Drug Rehab and Residential Treatment Programs for Teen Addiction

Drug Rehab and Residential Treatment Programs for Teen Addiction

Residential teen rehab for drug addiction is more highly sought after now than ever. The opioid epidemic, while not getting as much publicity as it has in the past, is still in full swing. According to the Centers for Disease Control and Prevention, every day, 136 people die from an overdose of opioids, which includes everything from heroin and prescription pills to synthetic opioids like fentanyl.

Teens are just as affected by the opioid epidemic as adults, and, sometimes, teen addiction can be even more detrimental and tumultuous. Parents who suspect their teen is using drugs often prolong finding youth rehabilitation programs until a full-blown addiction is at play, which can literally mean the teen’s life is in danger. Residential drug programs for teens are the first step, but concurrent residential treatment may be even more important. 

The Need for Residential Teen Rehab for Addiction Is Climbing

Data from the National Institute on Drug Abuse’s Annual Survey of Teen Drug Use has shown that while marijuana use has remained relatively stable in 2020 compared to prior years, there is an alarming trend. More teens reported using illicit drugs like methamphetamine or MDMA, almost the same number of teens reported using narcotics as the year before, and younger teens reported using heroin. 

Teens have more access to opioids, whether as a prescription pill or an illicit substance bought on the street like heroin. With so many adults regularly prescribed opioids and synthetic opioids, teens naturally have more access points to get the drugs just through people they know.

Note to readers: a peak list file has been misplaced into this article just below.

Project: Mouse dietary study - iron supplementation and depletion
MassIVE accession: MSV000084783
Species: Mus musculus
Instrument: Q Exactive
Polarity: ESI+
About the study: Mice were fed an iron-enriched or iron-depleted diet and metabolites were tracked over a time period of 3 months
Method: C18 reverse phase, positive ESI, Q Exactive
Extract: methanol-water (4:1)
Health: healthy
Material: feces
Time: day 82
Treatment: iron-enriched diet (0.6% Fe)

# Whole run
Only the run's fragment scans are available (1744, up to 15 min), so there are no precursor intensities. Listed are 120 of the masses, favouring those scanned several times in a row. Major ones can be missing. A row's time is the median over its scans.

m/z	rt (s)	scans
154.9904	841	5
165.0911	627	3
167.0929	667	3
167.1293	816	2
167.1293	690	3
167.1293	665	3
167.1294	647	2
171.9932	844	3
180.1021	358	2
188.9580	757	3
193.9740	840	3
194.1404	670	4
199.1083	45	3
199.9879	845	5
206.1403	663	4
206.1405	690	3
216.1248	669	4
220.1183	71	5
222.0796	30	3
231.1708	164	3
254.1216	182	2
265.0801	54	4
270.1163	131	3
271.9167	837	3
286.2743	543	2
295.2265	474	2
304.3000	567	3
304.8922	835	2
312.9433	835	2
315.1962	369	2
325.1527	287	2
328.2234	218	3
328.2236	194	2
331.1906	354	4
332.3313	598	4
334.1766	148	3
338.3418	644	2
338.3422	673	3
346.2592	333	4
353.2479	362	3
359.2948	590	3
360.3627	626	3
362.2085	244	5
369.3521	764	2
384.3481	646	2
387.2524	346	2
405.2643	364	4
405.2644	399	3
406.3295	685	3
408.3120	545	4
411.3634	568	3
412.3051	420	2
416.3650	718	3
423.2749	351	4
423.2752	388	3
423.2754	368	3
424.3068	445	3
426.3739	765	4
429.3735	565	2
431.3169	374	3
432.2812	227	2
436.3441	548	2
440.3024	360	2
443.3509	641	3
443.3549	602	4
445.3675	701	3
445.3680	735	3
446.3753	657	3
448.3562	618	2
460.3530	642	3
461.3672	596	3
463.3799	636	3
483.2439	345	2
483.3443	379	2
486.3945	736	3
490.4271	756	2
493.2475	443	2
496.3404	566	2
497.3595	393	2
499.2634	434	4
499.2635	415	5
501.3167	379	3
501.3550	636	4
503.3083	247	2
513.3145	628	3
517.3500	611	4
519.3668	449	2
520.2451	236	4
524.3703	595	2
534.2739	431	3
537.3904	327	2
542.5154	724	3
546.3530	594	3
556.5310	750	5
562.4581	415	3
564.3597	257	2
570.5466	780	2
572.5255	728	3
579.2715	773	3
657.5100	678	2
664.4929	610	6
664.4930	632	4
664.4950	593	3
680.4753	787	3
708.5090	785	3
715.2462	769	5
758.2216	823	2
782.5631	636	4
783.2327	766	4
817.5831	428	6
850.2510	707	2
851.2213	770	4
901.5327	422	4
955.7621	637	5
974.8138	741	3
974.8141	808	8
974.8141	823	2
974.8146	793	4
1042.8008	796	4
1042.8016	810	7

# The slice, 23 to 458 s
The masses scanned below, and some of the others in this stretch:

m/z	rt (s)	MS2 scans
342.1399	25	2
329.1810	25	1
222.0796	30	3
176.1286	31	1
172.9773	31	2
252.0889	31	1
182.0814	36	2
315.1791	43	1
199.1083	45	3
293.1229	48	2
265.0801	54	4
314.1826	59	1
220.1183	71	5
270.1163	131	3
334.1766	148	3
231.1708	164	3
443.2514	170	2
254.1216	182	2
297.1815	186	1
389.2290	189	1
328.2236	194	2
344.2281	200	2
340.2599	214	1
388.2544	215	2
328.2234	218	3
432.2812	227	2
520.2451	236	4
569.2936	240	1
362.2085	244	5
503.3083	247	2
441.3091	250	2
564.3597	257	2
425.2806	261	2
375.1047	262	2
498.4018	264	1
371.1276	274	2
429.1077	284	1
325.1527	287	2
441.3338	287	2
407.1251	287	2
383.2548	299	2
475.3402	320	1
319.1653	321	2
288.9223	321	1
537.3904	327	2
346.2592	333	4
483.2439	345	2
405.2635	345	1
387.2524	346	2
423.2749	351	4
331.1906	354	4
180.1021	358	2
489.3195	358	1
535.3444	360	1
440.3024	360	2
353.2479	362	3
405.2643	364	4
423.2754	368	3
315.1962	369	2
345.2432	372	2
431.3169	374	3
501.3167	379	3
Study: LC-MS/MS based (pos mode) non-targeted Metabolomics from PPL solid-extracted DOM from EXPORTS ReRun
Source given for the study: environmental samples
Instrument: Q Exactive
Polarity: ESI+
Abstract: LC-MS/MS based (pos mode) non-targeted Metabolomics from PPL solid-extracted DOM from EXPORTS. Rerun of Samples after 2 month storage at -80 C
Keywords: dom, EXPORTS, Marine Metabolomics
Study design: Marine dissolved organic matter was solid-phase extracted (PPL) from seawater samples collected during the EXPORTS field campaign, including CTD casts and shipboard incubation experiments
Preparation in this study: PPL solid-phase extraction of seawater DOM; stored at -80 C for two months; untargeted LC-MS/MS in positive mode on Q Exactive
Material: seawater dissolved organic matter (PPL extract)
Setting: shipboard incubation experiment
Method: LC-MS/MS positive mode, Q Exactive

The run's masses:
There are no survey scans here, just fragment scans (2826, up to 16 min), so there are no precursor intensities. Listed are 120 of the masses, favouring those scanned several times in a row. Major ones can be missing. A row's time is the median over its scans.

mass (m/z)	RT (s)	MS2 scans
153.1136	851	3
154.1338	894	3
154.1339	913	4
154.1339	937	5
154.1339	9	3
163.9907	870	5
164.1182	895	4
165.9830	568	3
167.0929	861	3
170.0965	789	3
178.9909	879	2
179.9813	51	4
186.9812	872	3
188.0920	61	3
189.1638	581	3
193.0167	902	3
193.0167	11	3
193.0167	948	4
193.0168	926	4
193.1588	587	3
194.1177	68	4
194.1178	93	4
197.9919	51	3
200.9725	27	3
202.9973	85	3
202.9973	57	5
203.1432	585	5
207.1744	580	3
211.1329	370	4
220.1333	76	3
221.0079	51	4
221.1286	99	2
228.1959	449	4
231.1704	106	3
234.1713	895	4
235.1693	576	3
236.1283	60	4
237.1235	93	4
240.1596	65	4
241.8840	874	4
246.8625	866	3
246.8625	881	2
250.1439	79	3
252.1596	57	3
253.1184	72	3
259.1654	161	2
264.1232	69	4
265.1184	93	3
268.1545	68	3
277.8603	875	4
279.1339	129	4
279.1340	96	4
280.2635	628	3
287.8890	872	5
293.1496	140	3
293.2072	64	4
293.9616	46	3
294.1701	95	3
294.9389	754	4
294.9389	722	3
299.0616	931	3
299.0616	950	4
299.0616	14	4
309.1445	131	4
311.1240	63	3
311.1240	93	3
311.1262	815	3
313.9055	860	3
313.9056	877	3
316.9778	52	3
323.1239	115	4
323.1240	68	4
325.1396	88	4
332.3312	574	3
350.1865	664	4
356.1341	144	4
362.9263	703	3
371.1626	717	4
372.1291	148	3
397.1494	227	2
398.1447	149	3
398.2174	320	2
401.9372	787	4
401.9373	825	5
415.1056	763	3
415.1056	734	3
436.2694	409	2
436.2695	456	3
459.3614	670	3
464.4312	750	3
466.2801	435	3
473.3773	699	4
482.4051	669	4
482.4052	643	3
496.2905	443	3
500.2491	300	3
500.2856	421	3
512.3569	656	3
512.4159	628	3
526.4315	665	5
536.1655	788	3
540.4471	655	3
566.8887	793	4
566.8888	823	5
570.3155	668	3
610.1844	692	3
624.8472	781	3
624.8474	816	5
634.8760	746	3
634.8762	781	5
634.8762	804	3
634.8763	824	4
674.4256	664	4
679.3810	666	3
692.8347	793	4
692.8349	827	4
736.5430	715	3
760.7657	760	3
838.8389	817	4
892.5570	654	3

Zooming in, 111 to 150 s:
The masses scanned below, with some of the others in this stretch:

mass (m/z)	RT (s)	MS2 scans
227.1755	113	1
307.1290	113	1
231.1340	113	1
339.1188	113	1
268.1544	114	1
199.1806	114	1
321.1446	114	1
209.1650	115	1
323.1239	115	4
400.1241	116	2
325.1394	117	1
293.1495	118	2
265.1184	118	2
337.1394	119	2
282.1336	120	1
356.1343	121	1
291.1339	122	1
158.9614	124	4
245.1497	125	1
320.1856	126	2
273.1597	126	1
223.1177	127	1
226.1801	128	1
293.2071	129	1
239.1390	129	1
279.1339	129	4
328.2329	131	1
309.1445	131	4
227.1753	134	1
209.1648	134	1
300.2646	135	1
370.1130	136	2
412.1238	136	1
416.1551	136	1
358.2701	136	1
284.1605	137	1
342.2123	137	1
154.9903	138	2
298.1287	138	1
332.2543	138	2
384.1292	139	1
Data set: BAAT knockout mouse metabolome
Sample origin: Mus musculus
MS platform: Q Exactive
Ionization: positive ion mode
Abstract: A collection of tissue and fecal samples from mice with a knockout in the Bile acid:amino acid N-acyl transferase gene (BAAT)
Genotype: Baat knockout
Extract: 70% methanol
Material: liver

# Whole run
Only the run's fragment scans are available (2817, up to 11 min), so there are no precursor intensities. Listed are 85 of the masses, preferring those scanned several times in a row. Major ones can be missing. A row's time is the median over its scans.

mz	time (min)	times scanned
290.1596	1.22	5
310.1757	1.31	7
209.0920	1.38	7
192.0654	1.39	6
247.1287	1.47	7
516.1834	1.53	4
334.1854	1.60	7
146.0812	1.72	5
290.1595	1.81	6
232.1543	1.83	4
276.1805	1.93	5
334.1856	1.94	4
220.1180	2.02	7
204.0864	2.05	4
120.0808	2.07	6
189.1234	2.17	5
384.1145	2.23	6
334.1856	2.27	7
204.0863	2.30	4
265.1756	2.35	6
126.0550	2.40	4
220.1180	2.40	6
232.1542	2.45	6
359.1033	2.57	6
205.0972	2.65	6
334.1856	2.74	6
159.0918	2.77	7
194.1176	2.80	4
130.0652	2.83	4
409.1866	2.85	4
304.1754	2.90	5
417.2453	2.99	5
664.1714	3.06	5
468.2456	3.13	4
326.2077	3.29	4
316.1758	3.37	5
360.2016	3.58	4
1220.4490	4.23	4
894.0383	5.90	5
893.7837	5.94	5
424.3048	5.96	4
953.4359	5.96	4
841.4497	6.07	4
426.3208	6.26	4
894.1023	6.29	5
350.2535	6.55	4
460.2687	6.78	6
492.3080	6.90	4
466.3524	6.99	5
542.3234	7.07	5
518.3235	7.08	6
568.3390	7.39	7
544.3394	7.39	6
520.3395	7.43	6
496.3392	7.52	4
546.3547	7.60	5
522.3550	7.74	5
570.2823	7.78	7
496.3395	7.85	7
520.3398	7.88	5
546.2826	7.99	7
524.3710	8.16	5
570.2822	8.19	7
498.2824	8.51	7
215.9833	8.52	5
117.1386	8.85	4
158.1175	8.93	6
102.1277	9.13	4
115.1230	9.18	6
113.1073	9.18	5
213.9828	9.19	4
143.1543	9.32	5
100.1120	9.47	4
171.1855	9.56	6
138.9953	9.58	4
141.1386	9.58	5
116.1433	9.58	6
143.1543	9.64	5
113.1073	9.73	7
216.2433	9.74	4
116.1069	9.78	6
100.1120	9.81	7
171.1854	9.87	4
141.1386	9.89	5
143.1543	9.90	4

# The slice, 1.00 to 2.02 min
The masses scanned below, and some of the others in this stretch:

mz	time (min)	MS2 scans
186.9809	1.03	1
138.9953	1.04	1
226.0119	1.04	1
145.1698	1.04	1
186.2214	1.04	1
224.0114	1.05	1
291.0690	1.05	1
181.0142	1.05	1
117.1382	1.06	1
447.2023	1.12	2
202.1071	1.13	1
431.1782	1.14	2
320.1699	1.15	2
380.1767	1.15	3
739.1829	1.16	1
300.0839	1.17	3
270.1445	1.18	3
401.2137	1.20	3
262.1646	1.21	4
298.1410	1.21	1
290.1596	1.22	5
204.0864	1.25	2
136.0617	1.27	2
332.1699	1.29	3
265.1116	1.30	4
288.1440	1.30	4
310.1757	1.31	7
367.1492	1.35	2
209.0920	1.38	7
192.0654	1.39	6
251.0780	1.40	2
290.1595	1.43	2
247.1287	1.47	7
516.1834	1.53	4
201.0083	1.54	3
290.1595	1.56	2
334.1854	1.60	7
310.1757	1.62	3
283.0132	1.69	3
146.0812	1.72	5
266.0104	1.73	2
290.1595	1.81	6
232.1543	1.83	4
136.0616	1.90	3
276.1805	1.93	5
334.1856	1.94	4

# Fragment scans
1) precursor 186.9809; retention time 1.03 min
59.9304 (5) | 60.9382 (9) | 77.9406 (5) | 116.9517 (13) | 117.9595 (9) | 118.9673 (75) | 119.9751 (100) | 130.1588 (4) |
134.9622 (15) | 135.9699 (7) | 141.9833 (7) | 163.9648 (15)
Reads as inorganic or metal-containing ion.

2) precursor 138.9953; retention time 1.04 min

Social interactions with peers will also usually spur initial substance use in teens, according to Psychology Today. The most alarming side of this is the fact that teens who start using due to peer behaviors or encouragement most often continue to use substances through early adulthood and beyond. Because drug use has grown increasingly common in nearly every age group over the last decade, more teens are being introduced to drugs at an early age. Unfortunately, many of those teens inadvertently develop an addiction that threatens their livelihood and lives. 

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Why Teen Addiction Is More Dangerous Today

Even though the risks of overdose with any opioid are very real, the opioids purchased on the street today can be far more dangerous. Fentanyl, one of the most potent synthetic opioids at as much as 50 times stronger than heroin, has infiltrated the heroin trade and makes its way into tablets often sold by dealers. The drug is even pressed into counterfeit pills to look like standard prescription drugs like oxycontin. Fentanyl is cheap, extremely strong, and when synthetically produced outside of a pharmacy, can be highly unreliable. 

Fentanyl carries a high risk of overdose because of its potency already—it can actually lead to death in a matter of minutes. However, the high risk of overdose is also because sellers are using powdered fentanyl to make laced heroin, mixed illicit drugs, or counterfeit pills and have no idea of the potency of the end product. A teen who is already accustomed to taking standard heroin, could still easily overdose on a tiny amount of fentanyl powder.